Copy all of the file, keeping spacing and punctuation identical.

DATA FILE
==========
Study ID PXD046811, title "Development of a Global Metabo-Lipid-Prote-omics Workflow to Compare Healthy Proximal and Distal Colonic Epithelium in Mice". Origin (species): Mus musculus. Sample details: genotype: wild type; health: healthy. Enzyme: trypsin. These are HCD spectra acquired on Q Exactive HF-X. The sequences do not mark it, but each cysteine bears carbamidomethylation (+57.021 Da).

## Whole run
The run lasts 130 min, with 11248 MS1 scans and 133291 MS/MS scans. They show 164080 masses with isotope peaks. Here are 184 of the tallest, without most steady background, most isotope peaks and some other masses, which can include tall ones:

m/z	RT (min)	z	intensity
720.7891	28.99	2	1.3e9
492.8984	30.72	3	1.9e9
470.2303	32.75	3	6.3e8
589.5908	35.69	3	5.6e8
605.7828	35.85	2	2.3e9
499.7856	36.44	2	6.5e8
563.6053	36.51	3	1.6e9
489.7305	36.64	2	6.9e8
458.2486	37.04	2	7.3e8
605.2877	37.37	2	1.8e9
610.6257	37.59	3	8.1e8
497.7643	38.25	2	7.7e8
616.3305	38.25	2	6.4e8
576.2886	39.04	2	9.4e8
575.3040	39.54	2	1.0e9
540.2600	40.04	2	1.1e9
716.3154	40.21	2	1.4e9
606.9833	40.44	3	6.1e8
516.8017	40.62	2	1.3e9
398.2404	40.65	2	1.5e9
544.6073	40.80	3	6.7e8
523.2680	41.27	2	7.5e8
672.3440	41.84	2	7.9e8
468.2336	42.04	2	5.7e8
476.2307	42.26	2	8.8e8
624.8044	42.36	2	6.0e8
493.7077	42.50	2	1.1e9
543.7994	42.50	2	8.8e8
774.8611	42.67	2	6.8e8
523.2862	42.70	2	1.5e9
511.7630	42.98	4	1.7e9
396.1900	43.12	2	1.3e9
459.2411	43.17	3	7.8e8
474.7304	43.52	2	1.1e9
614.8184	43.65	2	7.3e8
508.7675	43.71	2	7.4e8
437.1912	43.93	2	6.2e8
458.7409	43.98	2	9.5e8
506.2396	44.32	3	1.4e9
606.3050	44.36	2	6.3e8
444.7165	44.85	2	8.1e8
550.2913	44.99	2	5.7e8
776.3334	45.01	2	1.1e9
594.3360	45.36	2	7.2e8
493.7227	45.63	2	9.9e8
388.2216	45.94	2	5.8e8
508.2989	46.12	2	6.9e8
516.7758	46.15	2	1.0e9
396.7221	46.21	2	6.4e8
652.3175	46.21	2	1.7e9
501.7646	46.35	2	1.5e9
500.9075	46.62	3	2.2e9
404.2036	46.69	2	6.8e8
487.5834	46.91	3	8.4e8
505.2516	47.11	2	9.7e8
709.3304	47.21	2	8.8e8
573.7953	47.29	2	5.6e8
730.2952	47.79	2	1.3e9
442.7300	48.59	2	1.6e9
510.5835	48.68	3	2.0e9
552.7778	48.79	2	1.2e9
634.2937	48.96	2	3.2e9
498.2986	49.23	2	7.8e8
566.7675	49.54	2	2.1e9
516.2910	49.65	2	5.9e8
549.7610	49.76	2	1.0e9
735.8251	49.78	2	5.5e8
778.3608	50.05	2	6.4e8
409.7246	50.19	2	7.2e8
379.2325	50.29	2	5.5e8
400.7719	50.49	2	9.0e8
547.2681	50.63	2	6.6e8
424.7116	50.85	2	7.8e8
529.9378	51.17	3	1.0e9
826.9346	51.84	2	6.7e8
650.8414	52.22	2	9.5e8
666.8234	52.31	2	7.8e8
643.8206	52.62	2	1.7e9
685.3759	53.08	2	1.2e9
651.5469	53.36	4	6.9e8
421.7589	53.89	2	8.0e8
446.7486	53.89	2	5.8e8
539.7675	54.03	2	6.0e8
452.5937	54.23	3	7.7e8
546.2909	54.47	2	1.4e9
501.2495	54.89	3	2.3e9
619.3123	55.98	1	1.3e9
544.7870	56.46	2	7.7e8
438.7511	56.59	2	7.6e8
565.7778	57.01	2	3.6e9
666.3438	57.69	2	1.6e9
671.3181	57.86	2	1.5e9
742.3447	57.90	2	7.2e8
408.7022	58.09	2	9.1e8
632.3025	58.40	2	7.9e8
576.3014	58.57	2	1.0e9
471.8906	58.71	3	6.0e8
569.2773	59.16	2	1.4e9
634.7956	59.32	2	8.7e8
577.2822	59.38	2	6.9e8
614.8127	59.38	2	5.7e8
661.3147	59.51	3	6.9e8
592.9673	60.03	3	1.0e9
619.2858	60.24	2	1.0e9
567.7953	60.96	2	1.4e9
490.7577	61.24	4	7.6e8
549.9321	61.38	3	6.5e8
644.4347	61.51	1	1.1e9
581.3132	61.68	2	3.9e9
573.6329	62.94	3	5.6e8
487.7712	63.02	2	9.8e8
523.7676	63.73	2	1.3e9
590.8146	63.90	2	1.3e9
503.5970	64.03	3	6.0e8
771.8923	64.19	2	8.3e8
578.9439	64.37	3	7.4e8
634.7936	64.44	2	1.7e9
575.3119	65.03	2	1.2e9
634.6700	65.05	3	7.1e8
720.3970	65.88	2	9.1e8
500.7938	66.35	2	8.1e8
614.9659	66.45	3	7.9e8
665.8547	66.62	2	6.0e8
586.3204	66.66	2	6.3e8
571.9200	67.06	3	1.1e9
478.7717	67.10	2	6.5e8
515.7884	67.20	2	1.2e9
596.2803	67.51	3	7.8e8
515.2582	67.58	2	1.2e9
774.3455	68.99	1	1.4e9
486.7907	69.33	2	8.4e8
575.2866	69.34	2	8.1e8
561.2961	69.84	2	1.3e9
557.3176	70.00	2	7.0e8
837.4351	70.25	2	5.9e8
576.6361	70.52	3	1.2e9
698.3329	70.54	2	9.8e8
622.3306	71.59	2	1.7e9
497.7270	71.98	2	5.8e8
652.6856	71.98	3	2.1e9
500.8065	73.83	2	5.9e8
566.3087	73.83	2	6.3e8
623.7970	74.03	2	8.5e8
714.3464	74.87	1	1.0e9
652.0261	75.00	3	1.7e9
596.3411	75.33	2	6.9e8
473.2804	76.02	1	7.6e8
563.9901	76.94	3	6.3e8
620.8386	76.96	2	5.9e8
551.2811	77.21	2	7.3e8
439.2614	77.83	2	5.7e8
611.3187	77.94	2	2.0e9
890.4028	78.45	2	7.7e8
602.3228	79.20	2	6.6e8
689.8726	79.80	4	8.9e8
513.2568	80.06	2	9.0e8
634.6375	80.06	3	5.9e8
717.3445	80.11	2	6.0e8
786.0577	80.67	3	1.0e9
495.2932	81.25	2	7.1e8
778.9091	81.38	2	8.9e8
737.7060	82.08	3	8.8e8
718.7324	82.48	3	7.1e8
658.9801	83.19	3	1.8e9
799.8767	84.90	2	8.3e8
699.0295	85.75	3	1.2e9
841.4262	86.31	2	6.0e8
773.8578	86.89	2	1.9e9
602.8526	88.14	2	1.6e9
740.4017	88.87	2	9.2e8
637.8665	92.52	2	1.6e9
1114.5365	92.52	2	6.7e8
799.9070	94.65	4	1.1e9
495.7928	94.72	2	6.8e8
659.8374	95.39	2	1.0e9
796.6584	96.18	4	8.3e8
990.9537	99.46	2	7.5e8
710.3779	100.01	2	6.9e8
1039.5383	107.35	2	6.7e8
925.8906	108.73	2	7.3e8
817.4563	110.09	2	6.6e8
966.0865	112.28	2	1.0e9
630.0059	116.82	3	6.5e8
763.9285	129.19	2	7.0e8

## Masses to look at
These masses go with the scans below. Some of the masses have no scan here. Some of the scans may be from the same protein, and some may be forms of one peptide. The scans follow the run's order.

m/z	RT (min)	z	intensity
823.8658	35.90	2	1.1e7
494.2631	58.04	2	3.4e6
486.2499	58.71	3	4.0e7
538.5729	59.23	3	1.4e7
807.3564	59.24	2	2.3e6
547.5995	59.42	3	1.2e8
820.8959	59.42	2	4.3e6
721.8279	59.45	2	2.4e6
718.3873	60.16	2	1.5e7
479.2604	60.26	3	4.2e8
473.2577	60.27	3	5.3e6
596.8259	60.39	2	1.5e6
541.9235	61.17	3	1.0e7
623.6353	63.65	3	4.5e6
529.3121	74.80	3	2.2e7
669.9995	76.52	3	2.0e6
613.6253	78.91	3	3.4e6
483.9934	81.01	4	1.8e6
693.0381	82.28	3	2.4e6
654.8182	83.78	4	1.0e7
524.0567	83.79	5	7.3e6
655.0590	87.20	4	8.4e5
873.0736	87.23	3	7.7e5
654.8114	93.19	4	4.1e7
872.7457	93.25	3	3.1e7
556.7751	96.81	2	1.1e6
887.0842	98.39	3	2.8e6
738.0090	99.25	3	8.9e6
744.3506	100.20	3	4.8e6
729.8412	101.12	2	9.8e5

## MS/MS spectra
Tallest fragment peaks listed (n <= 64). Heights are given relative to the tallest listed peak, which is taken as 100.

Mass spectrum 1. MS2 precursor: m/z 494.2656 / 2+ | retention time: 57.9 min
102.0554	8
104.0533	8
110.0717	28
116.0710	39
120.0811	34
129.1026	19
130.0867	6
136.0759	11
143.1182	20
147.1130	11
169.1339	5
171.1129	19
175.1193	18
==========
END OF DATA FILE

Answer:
Study ID PXD046811, title "Development of a Global Metabo-Lipid-Prote-omics Workflow to Compare Healthy Proximal and Distal Colonic Epithelium in Mice". Origin (species): Mus musculus. Sample details: genotype: wild type; health: healthy. Enzyme: trypsin. These are HCD spectra acquired on Q Exactive HF-X. The sequences do not mark it, but each cysteine bears carbamidomethylation (+57.021 Da).

## Whole run
The run lasts 130 min, with 11248 MS1 scans and 133291 MS/MS scans. They show 164080 masses with isotope peaks. Here are 184 of the tallest, without most steady background, most isotope peaks and some other masses, which can include tall ones:

m/z	RT (min)	z	intensity
720.7891	28.99	2	1.3e9
492.8984	30.72	3	1.9e9
470.2303	32.75	3	6.3e8
589.5908	35.69	3	5.6e8
605.7828	35.85	2	2.3e9
499.7856	36.44	2	6.5e8
563.6053	36.51	3	1.6e9
489.7305	36.64	2	6.9e8
458.2486	37.04	2	7.3e8
605.2877	37.37	2	1.8e9
610.6257	37.59	3	8.1e8
497.7643	38.25	2	7.7e8
616.3305	38.25	2	6.4e8
576.2886	39.04	2	9.4e8
575.3040	39.54	2	1.0e9
540.2600	40.04	2	1.1e9
716.3154	40.21	2	1.4e9
606.9833	40.44	3	6.1e8
516.8017	40.62	2	1.3e9
398.2404	40.65	2	1.5e9
544.6073	40.80	3	6.7e8
523.2680	41.27	2	7.5e8
672.3440	41.84	2	7.9e8
468.2336	42.04	2	5.7e8
476.2307	42.26	2	8.8e8
624.8044	42.36	2	6.0e8
493.7077	42.50	2	1.1e9
543.7994	42.50	2	8.8e8
774.8611	42.67	2	6.8e8
523.2862	42.70	2	1.5e9
511.7630	42.98	4	1.7e9
396.1900	43.12	2	1.3e9
459.2411	43.17	3	7.8e8
474.7304	43.52	2	1.1e9
614.8184	43.65	2	7.3e8
508.7675	43.71	2	7.4e8
437.1912	43.93	2	6.2e8
458.7409	43.98	2	9.5e8
506.2396	44.32	3	1.4e9
606.3050	44.36	2	6.3e8
444.7165	44.85	2	8.1e8
550.2913	44.99	2	5.7e8
776.3334	45.01	2	1.1e9
594.3360	45.36	2	7.2e8
493.7227	45.63	2	9.9e8
388.2216	45.94	2	5.8e8
508.2989	46.12	2	6.9e8
516.7758	46.15	2	1.0e9
396.7221	46.21	2	6.4e8
652.3175	46.21	2	1.7e9
501.7646	46.35	2	1.5e9
500.9075	46.62	3	2.2e9
404.2036	46.69	2	6.8e8
487.5834	46.91	3	8.4e8
505.2516	47.11	2	9.7e8
709.3304	47.21	2	8.8e8
573.7953	47.29	2	5.6e8
730.2952	47.79	2	1.3e9
442.7300	48.59	2	1.6e9
510.5835	48.68	3	2.0e9
552.7778	48.79	2	1.2e9
634.2937	48.96	2	3.2e9
498.2986	49.23	2	7.8e8
566.7675	49.54	2	2.1e9
516.2910	49.65	2	5.9e8
549.7610	49.76	2	1.0e9
735.8251	49.78	2	5.5e8
778.3608	50.05	2	6.4e8
409.7246	50.19	2	7.2e8
379.2325	50.29	2	5.5e8
400.7719	50.49	2	9.0e8
547.2681	50.63	2	6.6e8
424.7116	50.85	2	7.8e8
529.9378	51.17	3	1.0e9
826.9346	51.84	2	6.7e8
650.8414	52.22	2	9.5e8
666.8234	52.31	2	7.8e8
643.8206	52.62	2	1.7e9
685.3759	53.08	2	1.2e9
651.5469	53.36	4	6.9e8
421.7589	53.89	2	8.0e8
446.7486	53.89	2	5.8e8
539.7675	54.03	2	6.0e8
452.5937	54.23	3	7.7e8
546.2909	54.47	2	1.4e9
501.2495	54.89	3	2.3e9
619.3123	55.98	1	1.3e9
544.7870	56.46	2	7.7e8
438.7511	56.59	2	7.6e8
565.7778	57.01	2	3.6e9
666.3438	57.69	2	1.6e9
671.3181	57.86	2	1.5e9
742.3447	57.90	2	7.2e8
408.7022	58.09	2	9.1e8
632.3025	58.40	2	7.9e8
576.3014	58.57	2	1.0e9
471.8906	58.71	3	6.0e8
569.2773	59.16	2	1.4e9
634.7956	59.32	2	8.7e8
577.2822	59.38	2	6.9e8
614.8127	59.38	2	5.7e8
661.3147	59.51	3	6.9e8
592.9673	60.03	3	1.0e9
619.2858	60.24	2	1.0e9
567.7953	60.96	2	1.4e9
490.7577	61.24	4	7.6e8
549.9321	61.38	3	6.5e8
644.4347	61.51	1	1.1e9
581.3132	61.68	2	3.9e9
573.6329	62.94	3	5.6e8
487.7712	63.02	2	9.8e8
523.7676	63.73	2	1.3e9
590.8146	63.90	2	1.3e9
503.5970	64.03	3	6.0e8
771.8923	64.19	2	8.3e8
578.9439	64.37	3	7.4e8
634.7936	64.44	2	1.7e9
575.3119	65.03	2	1.2e9
634.6700	65.05	3	7.1e8
720.3970	65.88	2	9.1e8
500.7938	66.35	2	8.1e8
614.9659	66.45	3	7.9e8
665.8547	66.62	2	6.0e8
586.3204	66.66	2	6.3e8
571.9200	67.06	3	1.1e9
478.7717	67.10	2	6.5e8
515.7884	67.20	2	1.2e9
596.2803	67.51	3	7.8e8
515.2582	67.58	2	1.2e9
774.3455	68.99	1	1.4e9
486.7907	69.33	2	8.4e8
575.2866	69.34	2	8.1e8
561.2961	69.84	2	1.3e9
557.3176	70.00	2	7.0e8
837.4351	70.25	2	5.9e8
576.6361	70.52	3	1.2e9
698.3329	70.54	2	9.8e8
622.3306	71.59	2	1.7e9
497.7270	71.98	2	5.8e8
652.6856	71.98	3	2.1e9
500.8065	73.83	2	5.9e8
566.3087	73.83	2	6.3e8
623.7970	74.03	2	8.5e8
714.3464	74.87	1	1.0e9
652.0261	75.00	3	1.7e9
596.3411	75.33	2	6.9e8
473.2804	76.02	1	7.6e8
563.9901	76.94	3	6.3e8
620.8386	76.96	2	5.9e8
551.2811	77.21	2	7.3e8
439.2614	77.83	2	5.7e8
611.3187	77.94	2	2.0e9
890.4028	78.45	2	7.7e8
602.3228	79.20	2	6.6e8
689.8726	79.80	4	8.9e8
513.2568	80.06	2	9.0e8
634.6375	80.06	3	5.9e8
717.3445	80.11	2	6.0e8
786.0577	80.67	3	1.0e9
495.2932	81.25	2	7.1e8
778.9091	81.38	2	8.9e8
737.7060	82.08	3	8.8e8
718.7324	82.48	3	7.1e8
658.9801	83.19	3	1.8e9
799.8767	84.90	2	8.3e8
699.0295	85.75	3	1.2e9
841.4262	86.31	2	6.0e8
773.8578	86.89	2	1.9e9
602.8526	88.14	2	1.6e9
740.4017	88.87	2	9.2e8
637.8665	92.52	2	1.6e9
1114.5365	92.52	2	6.7e8
799.9070	94.65	4	1.1e9
495.7928	94.72	2	6.8e8
659.8374	95.39	2	1.0e9
796.6584	96.18	4	8.3e8
990.9537	99.46	2	7.5e8
710.3779	100.01	2	6.9e8
1039.5383	107.35	2	6.7e8
925.8906	108.73	2	7.3e8
817.4563	110.09	2	6.6e8
966.0865	112.28	2	1.0e9
630.0059	116.82	3	6.5e8
763.9285	129.19	2	7.0e8

## Masses to look at
These masses go with the scans below. Some of the masses have no scan here. Some of the scans may be from the same protein, and some may be forms of one peptide. The scans follow the run's order.

m/z	RT (min)	z	intensity
823.8658	35.90	2	1.1e7
494.2631	58.04	2	3.4e6
486.2499	58.71	3	4.0e7
538.5729	59.23	3	1.4e7
807.3564	59.24	2	2.3e6
547.5995	59.42	3	1.2e8
820.8959	59.42	2	4.3e6
721.8279	59.45	2	2.4e6
718.3873	60.16	2	1.5e7
479.2604	60.26	3	4.2e8
473.2577	60.27	3	5.3e6
596.8259	60.39	2	1.5e6
541.9235	61.17	3	1.0e7
623.6353	63.65	3	4.5e6
529.3121	74.80	3	2.2e7
669.9995	76.52	3	2.0e6
613.6253	78.91	3	3.4e6
483.9934	81.01	4	1.8e6
693.0381	82.28	3	2.4e6
654.8182	83.78	4	1.0e7
524.0567	83.79	5	7.3e6
655.0590	87.20	4	8.4e5
873.0736	87.23	3	7.7e5
654.8114	93.19	4	4.1e7
872.7457	93.25	3	3.1e7
556.7751	96.81	2	1.1e6
887.0842	98.39	3	2.8e6
738.0090	99.25	3	8.9e6
744.3506	100.20	3	4.8e6
729.8412	101.12	2	9.8e5

## MS/MS spectra
Tallest fragment peaks listed (n <= 64). Heights are given relative to the tallest listed peak, which is taken as 100.

Mass spectrum 1. MS2 precursor: m/z 494.2656 / 2+ | retention time: 57.9 min
102.0554	8
104.0533	8
110.0717	28
116.0710	39
120.0811	34
129.1026	19
130.0867	6
136.0759	11
143.1182	20
147.1130	11
169.1339	5
171.1129	19
175.1193	18